Why? – I have never put much stock in Certifications, mainly because I’ve seen so many bad practitioners who hold many, and because I have been privileged to work with some exemplary professionals who hold none. Of course, there are many, many people that fall between those extremes, but I’ve always felt that having the certification was at best an interesting side-note. The other thing that bothers me about most technology certifications is that they are tied to a specific technology. Information management – a.k.a. the stuff I’ve been doing throughout my career – has been merely supported by specific technologies. That’s what I like about the CIP; it’s an affirmation that the holder understands a broad body of knowledge that is agnostic of specific technologies. The CIP feels like the certification that represents the work that I do. I like the idea that there IS an accepted body of knowledge governing this industry and I feel good saying that I understand the fundamentals – in other words – I’m not making this stuff up.

Why now? – I guess there are two ways to answer this question. The cheeky way would be to point out that the CIP is relatively new, and I took the exam as soon as I could. There is some truth to that answer, but the second answer recognizes that it’s important to send the message that you’re never too old to learn, and it’s never too late to improve that which you have been doing “well enough” for years. My goal was actually broader than those answers. I hope that I can use this experience to help others understand that “information management” is not a technology, is not dependent on any one technology and handling information well is everyone’s job regardless of the technology in use.

Why AIIM? – Because that’s where the certification is. Sorry but this reminds me of an episode of M*A*S*H in which Hawkeye was told by a woman that there was a well for water about 2 miles away. He exclaimed “how can you do that?” (Walk 2 miles for water) and she replied: “Because that is where the water is” – Seriously though – why not AIIM? Who better to decide what a represents a broad look at information than the people who do that for a living? I’ve disclosed on numerous occasions that I’m an AIIM Professional Member, a member of the Board of the AIIM New England Chapter and, as of 1/1/13, a member of the Board of AIIM International. You are free to draw lines between me and AIIM and the CIP and this blog post, but make sure you put the arrowheads on the right end of those lines. I have chosen to become more involved with AIIM because I support the mission of the Association and I appreciate the quality of the products and services produced by the highly talented AIIM staff. This isn’t like “I got my MCSE Certification because my employer requires it.” This is “when my employer asked me to take on this responsibility, I turned to AIIM for education. Now, I am proud to be able to say that I meet their standard.” In fact, I’ve been writing this blog for over 4 years, and that sentiment has always been in my profile – go ahead and look, it’s in there.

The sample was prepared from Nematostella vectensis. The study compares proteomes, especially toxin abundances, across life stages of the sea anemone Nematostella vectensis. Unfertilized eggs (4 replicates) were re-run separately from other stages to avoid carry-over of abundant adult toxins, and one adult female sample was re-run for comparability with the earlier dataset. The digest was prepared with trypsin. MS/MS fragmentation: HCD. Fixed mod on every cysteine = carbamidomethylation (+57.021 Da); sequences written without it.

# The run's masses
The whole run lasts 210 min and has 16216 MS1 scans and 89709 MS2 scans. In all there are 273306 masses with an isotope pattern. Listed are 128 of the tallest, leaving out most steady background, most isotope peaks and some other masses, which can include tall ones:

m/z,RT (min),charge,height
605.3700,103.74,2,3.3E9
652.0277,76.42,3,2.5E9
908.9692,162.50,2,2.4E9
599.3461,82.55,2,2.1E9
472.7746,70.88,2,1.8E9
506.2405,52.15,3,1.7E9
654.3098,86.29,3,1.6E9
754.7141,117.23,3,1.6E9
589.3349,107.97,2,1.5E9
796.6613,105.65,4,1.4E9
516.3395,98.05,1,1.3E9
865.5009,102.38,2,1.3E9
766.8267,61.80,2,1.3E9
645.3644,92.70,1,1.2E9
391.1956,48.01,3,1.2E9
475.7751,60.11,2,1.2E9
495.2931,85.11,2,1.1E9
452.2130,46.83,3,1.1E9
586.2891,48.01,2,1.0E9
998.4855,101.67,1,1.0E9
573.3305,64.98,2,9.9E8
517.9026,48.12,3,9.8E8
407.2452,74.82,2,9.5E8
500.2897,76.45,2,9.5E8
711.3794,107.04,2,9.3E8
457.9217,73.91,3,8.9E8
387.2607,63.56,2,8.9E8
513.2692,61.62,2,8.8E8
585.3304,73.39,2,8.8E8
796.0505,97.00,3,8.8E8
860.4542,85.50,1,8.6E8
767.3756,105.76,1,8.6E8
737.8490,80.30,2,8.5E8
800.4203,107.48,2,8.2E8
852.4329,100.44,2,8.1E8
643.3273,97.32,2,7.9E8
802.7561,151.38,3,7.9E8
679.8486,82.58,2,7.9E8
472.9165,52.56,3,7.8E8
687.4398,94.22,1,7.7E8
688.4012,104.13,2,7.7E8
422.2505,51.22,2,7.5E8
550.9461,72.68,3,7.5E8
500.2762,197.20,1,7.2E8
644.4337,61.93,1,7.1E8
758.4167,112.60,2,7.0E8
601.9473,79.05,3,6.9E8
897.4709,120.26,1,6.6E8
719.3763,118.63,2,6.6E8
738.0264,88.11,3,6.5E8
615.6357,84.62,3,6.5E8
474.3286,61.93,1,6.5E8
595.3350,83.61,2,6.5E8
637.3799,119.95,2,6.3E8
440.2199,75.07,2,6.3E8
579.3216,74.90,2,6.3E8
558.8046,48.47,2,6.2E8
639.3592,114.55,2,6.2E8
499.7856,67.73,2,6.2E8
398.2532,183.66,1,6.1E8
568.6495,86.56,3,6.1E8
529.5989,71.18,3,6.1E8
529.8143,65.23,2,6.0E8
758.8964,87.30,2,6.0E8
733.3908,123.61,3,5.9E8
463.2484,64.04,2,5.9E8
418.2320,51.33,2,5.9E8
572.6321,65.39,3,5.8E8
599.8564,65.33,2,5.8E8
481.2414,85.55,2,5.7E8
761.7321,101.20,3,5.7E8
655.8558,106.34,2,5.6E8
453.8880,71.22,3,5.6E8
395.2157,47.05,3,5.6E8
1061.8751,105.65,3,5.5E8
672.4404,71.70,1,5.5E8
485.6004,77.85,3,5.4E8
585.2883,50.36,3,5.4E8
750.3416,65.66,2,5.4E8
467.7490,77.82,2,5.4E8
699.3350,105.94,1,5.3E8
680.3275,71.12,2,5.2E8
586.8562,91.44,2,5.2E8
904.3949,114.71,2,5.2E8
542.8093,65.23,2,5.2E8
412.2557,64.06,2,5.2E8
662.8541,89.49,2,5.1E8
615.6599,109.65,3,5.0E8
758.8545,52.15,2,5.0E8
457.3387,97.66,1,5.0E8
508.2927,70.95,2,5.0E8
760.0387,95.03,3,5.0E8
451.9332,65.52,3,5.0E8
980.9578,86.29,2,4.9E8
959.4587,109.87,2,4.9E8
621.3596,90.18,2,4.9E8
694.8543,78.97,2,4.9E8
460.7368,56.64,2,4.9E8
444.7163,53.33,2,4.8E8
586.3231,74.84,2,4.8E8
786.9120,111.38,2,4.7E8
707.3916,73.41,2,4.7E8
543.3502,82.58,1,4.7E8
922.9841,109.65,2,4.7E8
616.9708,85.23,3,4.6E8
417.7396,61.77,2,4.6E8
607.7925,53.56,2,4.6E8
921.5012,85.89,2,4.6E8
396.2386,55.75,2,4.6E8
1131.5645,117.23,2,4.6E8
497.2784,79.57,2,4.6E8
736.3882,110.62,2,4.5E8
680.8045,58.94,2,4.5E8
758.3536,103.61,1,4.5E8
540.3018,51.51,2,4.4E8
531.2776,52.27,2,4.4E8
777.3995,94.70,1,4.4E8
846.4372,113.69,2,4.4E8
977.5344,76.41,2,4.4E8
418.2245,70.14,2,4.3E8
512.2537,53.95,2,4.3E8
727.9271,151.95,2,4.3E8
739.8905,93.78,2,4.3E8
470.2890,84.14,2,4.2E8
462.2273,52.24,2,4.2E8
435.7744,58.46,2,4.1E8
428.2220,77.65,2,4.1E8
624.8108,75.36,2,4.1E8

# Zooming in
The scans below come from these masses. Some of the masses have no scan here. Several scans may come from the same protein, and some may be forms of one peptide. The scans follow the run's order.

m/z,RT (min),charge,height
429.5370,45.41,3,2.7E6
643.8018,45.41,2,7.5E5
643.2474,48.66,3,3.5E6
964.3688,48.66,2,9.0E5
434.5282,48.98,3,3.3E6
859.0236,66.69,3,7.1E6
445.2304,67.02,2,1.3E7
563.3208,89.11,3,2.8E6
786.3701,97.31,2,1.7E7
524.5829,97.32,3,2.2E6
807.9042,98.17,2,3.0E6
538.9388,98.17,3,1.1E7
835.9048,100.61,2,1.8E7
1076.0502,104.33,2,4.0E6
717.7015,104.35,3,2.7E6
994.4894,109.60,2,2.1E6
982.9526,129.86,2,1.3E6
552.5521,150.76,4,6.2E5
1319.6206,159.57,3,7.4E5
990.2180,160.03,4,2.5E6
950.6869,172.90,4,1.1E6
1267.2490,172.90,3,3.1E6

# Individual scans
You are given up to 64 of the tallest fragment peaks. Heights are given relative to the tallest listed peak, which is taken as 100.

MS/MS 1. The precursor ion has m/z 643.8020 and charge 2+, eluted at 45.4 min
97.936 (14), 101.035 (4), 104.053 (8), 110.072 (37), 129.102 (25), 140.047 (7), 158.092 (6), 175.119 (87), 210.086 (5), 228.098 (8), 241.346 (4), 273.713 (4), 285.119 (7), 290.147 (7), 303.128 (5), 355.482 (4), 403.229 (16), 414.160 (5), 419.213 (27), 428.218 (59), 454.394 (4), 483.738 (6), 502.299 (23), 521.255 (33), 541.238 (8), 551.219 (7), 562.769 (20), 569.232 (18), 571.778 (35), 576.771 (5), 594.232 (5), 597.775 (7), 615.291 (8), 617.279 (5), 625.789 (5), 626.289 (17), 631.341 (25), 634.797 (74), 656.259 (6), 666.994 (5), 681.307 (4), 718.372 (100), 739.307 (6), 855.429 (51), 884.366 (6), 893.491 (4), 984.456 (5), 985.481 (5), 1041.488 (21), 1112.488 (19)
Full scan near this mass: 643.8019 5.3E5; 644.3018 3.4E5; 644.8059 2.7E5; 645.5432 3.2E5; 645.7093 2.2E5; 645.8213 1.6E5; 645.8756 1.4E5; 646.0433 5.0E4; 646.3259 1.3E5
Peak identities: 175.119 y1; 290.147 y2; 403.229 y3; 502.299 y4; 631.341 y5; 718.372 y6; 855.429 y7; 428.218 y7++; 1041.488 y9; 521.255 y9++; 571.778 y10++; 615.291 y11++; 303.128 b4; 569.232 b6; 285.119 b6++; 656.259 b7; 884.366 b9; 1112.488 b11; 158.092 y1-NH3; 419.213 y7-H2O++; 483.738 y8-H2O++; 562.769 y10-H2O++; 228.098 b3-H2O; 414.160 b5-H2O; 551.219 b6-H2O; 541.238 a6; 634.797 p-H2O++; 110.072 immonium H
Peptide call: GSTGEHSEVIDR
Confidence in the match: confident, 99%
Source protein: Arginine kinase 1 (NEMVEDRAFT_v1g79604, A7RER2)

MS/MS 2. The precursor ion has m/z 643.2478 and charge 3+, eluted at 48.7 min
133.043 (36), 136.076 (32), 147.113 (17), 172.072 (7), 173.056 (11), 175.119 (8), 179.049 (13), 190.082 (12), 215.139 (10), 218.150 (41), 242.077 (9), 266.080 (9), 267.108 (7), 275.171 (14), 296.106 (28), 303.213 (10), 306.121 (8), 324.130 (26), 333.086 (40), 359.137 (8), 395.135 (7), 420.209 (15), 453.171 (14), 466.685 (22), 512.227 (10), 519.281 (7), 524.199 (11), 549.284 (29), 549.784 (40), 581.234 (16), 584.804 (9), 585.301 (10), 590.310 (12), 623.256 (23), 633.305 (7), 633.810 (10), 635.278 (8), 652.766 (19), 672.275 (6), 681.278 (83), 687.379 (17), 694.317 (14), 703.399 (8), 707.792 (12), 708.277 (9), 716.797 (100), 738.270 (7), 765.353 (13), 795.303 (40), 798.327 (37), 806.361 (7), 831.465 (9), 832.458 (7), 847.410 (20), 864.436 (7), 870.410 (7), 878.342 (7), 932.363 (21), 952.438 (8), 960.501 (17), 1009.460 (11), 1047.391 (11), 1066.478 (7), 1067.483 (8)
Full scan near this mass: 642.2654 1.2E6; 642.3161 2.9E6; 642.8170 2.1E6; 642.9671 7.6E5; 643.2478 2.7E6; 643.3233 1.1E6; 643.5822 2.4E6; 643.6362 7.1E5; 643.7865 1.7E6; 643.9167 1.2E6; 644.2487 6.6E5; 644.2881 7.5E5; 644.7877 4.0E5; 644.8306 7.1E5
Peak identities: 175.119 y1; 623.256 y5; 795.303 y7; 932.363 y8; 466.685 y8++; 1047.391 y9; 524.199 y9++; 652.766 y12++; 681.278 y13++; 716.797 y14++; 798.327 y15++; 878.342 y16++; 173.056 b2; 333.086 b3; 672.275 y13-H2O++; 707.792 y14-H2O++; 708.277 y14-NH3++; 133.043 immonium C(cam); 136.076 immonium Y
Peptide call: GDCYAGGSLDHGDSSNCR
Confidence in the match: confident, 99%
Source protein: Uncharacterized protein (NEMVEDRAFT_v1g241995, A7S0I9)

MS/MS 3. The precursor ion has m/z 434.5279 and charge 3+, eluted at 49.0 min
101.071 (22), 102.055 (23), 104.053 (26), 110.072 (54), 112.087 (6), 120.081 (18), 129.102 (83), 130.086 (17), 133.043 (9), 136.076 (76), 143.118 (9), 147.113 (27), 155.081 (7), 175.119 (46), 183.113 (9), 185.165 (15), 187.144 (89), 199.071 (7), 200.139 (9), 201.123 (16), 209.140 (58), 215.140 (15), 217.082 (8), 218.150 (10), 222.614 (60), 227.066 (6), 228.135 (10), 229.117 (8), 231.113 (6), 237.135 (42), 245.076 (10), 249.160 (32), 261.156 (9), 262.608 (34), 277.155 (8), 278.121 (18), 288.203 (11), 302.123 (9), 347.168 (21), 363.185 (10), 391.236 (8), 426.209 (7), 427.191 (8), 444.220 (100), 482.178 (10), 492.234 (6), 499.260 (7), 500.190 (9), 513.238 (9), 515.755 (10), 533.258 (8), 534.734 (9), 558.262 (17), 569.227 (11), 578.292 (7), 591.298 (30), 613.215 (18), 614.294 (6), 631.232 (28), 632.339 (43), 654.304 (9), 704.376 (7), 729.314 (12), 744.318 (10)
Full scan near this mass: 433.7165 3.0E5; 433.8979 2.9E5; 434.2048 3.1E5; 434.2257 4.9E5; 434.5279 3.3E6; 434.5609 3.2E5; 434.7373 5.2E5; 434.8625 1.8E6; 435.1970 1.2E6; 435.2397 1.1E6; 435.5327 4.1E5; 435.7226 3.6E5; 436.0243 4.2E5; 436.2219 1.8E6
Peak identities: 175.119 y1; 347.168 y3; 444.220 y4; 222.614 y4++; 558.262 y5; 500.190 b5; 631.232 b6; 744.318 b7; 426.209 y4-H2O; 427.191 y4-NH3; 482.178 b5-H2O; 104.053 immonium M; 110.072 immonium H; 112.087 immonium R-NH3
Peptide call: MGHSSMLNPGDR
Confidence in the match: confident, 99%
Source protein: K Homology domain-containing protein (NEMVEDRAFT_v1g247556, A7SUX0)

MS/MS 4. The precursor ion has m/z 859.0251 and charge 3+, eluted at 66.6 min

Should you get your CIP? – I can’t answer that, but I will say that I think it is going to be a meaningful certificate. It seems to be gaining traction. The Department of Labor recognizes it, and some employers have started to list it as a qualification. The more important question is “do you understand why there are document management features in SharePoint?” “Do you understand the difference between Content Management and Records Management?” Actually there are plenty of questions like that; 100 will be on the exam. Maybe you should see for yourself if this is a certification you would like to have.

Will This Be On the Exam

clip_image002Earlier this week, I took a CIP Exam Preparation class conducted by Steve Weissman of The Holly Group. At some point, I’ll swing around to the Certified Information Professional and my reason for pursuing this certification, but today I am busy being reminded of something Steve said during our class:

What problem are you trying to solve and who are you trying to solve it for?